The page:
Consequences of evolution: Is rhinosinusitis, like otitis media, a unique disease of humans?

Charles D. Bluestone, Anthony S. Pagano, J. Douglas Swarts, Jeffrey T. Laitman

Research output: Contribution to journalArticlepeer-review

9 Scopus citations


We hypothesize that if otitis media is most likely primarily a human disease due to consequences of evolution, rhinosinusitis may also be limited to humans for similar reasons. If otitis media, with its associated hearing loss, occurred in animals in the wild, they probably would have been culled out by predation. Similarly, if rhinosinusitis occurred regularly in animals, they likely would have suffered from severely decreased olfactory abilities, crucial for predator avoidance, and presumably would likewise have been selected against evolutionarily. Thus, both otitis media and rhinosinusitis-common conditions particularly in infants and young children-appear to be essentially human conditions. Their manifestation in our species is likely due to our unique evolutionary trajectory and may be a consequence of adaptations, including adaptations to bipedalism and speech, loss of prognathism, and immunologic and environmental factors.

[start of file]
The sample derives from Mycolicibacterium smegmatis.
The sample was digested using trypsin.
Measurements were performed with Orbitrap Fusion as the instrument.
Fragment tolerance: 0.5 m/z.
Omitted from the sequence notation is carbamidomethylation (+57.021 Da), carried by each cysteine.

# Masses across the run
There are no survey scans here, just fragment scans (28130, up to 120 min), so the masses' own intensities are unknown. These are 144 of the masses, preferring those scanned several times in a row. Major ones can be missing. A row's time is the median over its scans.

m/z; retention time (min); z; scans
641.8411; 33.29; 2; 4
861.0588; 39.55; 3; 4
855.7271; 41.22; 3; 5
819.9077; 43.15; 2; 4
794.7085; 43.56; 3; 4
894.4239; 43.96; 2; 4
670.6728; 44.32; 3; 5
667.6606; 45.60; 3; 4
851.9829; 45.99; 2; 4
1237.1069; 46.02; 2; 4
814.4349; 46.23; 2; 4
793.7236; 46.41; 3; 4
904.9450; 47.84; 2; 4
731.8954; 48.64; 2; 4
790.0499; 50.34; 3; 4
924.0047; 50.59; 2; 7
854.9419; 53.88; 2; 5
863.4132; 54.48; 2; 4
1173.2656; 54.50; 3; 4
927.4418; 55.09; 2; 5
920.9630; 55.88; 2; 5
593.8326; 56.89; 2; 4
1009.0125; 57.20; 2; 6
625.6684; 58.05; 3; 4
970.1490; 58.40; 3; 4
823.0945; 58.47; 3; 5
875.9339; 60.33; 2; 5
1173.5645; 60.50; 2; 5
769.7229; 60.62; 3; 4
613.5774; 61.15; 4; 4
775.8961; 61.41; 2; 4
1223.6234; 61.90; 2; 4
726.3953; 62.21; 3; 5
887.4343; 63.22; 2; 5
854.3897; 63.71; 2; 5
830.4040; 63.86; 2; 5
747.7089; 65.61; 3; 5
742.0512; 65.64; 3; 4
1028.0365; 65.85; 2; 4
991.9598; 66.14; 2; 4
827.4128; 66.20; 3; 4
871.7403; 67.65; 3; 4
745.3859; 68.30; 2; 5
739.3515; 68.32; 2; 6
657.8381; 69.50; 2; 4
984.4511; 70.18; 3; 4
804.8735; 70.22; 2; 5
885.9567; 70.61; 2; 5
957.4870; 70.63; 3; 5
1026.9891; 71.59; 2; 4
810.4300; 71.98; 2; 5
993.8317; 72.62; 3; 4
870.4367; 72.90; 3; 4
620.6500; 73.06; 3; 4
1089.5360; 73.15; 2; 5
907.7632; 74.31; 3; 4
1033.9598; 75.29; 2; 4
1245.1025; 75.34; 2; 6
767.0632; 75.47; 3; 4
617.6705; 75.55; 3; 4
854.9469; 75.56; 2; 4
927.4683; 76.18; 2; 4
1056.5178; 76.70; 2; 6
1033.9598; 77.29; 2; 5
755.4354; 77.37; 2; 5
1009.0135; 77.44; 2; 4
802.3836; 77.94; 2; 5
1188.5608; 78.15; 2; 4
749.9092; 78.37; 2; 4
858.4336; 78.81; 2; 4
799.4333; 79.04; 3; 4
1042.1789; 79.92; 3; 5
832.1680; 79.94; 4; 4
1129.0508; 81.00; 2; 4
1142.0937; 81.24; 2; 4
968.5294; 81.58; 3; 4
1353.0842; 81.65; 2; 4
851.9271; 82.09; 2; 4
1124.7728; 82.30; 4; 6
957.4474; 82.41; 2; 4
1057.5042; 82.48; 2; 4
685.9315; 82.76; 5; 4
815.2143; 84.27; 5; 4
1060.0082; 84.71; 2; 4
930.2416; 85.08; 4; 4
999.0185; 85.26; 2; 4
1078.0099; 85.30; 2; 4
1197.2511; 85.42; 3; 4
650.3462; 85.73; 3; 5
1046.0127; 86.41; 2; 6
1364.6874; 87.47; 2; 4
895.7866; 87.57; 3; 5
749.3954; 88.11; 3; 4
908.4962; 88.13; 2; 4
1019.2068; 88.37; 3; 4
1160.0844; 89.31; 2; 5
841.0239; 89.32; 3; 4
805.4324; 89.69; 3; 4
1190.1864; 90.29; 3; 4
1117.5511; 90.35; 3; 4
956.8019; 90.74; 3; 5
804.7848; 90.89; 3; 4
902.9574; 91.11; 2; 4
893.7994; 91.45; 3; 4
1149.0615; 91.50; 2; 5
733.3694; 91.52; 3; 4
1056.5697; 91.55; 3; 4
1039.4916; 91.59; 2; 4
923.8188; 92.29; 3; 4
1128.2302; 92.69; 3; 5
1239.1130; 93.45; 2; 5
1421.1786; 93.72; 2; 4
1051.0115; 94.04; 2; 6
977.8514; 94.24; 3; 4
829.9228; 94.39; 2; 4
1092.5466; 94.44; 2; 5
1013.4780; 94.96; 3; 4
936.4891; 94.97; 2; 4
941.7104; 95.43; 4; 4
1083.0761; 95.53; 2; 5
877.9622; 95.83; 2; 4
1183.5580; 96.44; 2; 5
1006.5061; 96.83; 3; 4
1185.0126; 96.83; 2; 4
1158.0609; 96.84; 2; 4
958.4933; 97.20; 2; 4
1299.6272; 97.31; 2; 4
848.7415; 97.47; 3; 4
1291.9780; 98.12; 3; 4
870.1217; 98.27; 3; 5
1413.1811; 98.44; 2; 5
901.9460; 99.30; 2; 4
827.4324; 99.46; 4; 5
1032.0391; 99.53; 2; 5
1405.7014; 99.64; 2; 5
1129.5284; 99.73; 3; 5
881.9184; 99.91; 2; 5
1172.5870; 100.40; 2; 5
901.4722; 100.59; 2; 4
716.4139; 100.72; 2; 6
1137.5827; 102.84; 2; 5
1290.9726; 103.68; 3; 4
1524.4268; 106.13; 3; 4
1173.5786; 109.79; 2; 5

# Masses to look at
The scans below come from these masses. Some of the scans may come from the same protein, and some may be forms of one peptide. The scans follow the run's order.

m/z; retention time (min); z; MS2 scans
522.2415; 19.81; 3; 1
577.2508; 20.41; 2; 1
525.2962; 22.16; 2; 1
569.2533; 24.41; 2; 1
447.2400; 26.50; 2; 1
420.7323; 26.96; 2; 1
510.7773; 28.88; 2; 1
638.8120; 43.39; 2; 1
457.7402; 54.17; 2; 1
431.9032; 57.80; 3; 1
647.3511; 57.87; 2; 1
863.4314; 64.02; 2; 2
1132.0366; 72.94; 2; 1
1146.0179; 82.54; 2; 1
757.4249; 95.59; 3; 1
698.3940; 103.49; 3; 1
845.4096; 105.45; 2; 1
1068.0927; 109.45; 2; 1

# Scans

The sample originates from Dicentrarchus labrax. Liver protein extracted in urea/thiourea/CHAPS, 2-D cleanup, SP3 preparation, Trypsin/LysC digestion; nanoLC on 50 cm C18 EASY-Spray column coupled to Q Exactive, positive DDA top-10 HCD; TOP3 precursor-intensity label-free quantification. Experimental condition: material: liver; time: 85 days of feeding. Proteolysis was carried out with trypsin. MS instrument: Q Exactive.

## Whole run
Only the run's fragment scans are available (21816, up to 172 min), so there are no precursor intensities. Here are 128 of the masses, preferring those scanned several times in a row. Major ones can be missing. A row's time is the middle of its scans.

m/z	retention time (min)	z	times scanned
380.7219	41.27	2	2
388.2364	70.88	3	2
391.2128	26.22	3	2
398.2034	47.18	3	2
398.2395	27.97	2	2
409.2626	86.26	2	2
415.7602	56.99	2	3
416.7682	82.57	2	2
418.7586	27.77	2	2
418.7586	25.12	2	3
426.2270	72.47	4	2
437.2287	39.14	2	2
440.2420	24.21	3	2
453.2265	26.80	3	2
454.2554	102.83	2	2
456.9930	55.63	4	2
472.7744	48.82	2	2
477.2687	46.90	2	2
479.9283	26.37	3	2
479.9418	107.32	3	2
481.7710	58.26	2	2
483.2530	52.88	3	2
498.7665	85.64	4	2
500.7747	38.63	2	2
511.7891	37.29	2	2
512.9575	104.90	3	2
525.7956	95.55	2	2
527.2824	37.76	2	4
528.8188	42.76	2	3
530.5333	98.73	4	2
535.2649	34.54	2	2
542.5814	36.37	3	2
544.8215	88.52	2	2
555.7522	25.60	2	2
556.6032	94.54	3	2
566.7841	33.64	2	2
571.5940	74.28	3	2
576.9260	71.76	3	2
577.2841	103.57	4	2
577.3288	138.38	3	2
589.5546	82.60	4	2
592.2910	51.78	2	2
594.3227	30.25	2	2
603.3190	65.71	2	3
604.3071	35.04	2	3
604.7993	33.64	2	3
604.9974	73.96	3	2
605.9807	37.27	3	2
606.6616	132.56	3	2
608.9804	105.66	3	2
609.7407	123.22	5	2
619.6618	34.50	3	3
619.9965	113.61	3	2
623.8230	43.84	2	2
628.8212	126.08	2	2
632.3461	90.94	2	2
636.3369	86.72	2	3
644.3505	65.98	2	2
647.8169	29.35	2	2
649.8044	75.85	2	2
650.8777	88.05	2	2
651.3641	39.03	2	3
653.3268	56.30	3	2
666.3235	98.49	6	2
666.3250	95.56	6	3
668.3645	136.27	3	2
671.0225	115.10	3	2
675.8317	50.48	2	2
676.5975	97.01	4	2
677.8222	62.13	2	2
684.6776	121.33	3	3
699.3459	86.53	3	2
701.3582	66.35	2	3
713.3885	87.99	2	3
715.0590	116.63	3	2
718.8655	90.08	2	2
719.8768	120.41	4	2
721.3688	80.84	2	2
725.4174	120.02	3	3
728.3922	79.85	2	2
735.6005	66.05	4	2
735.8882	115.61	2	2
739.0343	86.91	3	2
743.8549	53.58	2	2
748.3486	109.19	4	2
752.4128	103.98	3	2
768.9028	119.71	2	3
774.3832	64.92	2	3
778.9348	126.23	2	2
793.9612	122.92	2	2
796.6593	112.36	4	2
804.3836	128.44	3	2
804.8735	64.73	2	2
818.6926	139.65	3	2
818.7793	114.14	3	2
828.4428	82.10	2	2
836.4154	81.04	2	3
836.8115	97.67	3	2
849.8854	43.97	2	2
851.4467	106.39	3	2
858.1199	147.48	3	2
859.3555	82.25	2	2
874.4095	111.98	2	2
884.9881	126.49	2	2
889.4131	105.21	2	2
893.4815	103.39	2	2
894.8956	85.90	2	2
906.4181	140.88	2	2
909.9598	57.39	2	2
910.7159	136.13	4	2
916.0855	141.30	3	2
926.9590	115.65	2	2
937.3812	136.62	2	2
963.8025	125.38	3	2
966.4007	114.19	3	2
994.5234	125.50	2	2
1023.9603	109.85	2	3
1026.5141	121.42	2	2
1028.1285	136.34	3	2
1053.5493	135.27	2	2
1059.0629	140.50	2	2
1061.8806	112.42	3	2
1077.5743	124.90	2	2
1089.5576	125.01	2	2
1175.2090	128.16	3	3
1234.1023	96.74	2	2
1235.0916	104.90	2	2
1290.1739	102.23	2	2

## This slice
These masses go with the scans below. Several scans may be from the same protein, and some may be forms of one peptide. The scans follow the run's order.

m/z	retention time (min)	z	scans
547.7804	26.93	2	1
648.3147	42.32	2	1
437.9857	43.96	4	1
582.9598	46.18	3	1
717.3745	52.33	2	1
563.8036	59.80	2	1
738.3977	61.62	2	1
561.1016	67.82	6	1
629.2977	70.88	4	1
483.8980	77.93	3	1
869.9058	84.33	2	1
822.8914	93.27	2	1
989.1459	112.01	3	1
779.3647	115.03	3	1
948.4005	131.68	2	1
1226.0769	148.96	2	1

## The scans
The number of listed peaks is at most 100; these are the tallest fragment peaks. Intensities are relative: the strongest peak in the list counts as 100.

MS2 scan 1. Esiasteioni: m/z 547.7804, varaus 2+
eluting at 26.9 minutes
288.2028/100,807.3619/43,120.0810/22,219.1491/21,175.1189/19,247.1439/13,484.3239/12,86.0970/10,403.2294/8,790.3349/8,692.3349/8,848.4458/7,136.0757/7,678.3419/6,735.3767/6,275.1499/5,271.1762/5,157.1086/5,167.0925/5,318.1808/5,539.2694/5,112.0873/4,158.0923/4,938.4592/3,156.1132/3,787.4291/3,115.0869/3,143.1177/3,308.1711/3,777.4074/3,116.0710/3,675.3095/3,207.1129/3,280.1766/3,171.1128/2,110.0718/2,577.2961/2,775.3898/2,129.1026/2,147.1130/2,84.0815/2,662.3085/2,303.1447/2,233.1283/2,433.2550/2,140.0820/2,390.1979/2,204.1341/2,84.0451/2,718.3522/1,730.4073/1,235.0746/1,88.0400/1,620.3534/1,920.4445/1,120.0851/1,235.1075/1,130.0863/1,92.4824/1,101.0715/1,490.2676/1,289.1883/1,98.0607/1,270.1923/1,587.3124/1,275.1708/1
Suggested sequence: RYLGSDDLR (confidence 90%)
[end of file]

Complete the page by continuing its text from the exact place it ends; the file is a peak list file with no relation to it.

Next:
Original languageEnglish
Pages (from-to)986-991
Number of pages6
JournalOtolaryngology - Head and Neck Surgery
Issue number6
StatePublished - Dec 2012


  • Evolution
  • Olfaction
  • Otitis media
  • Rhinosinusitis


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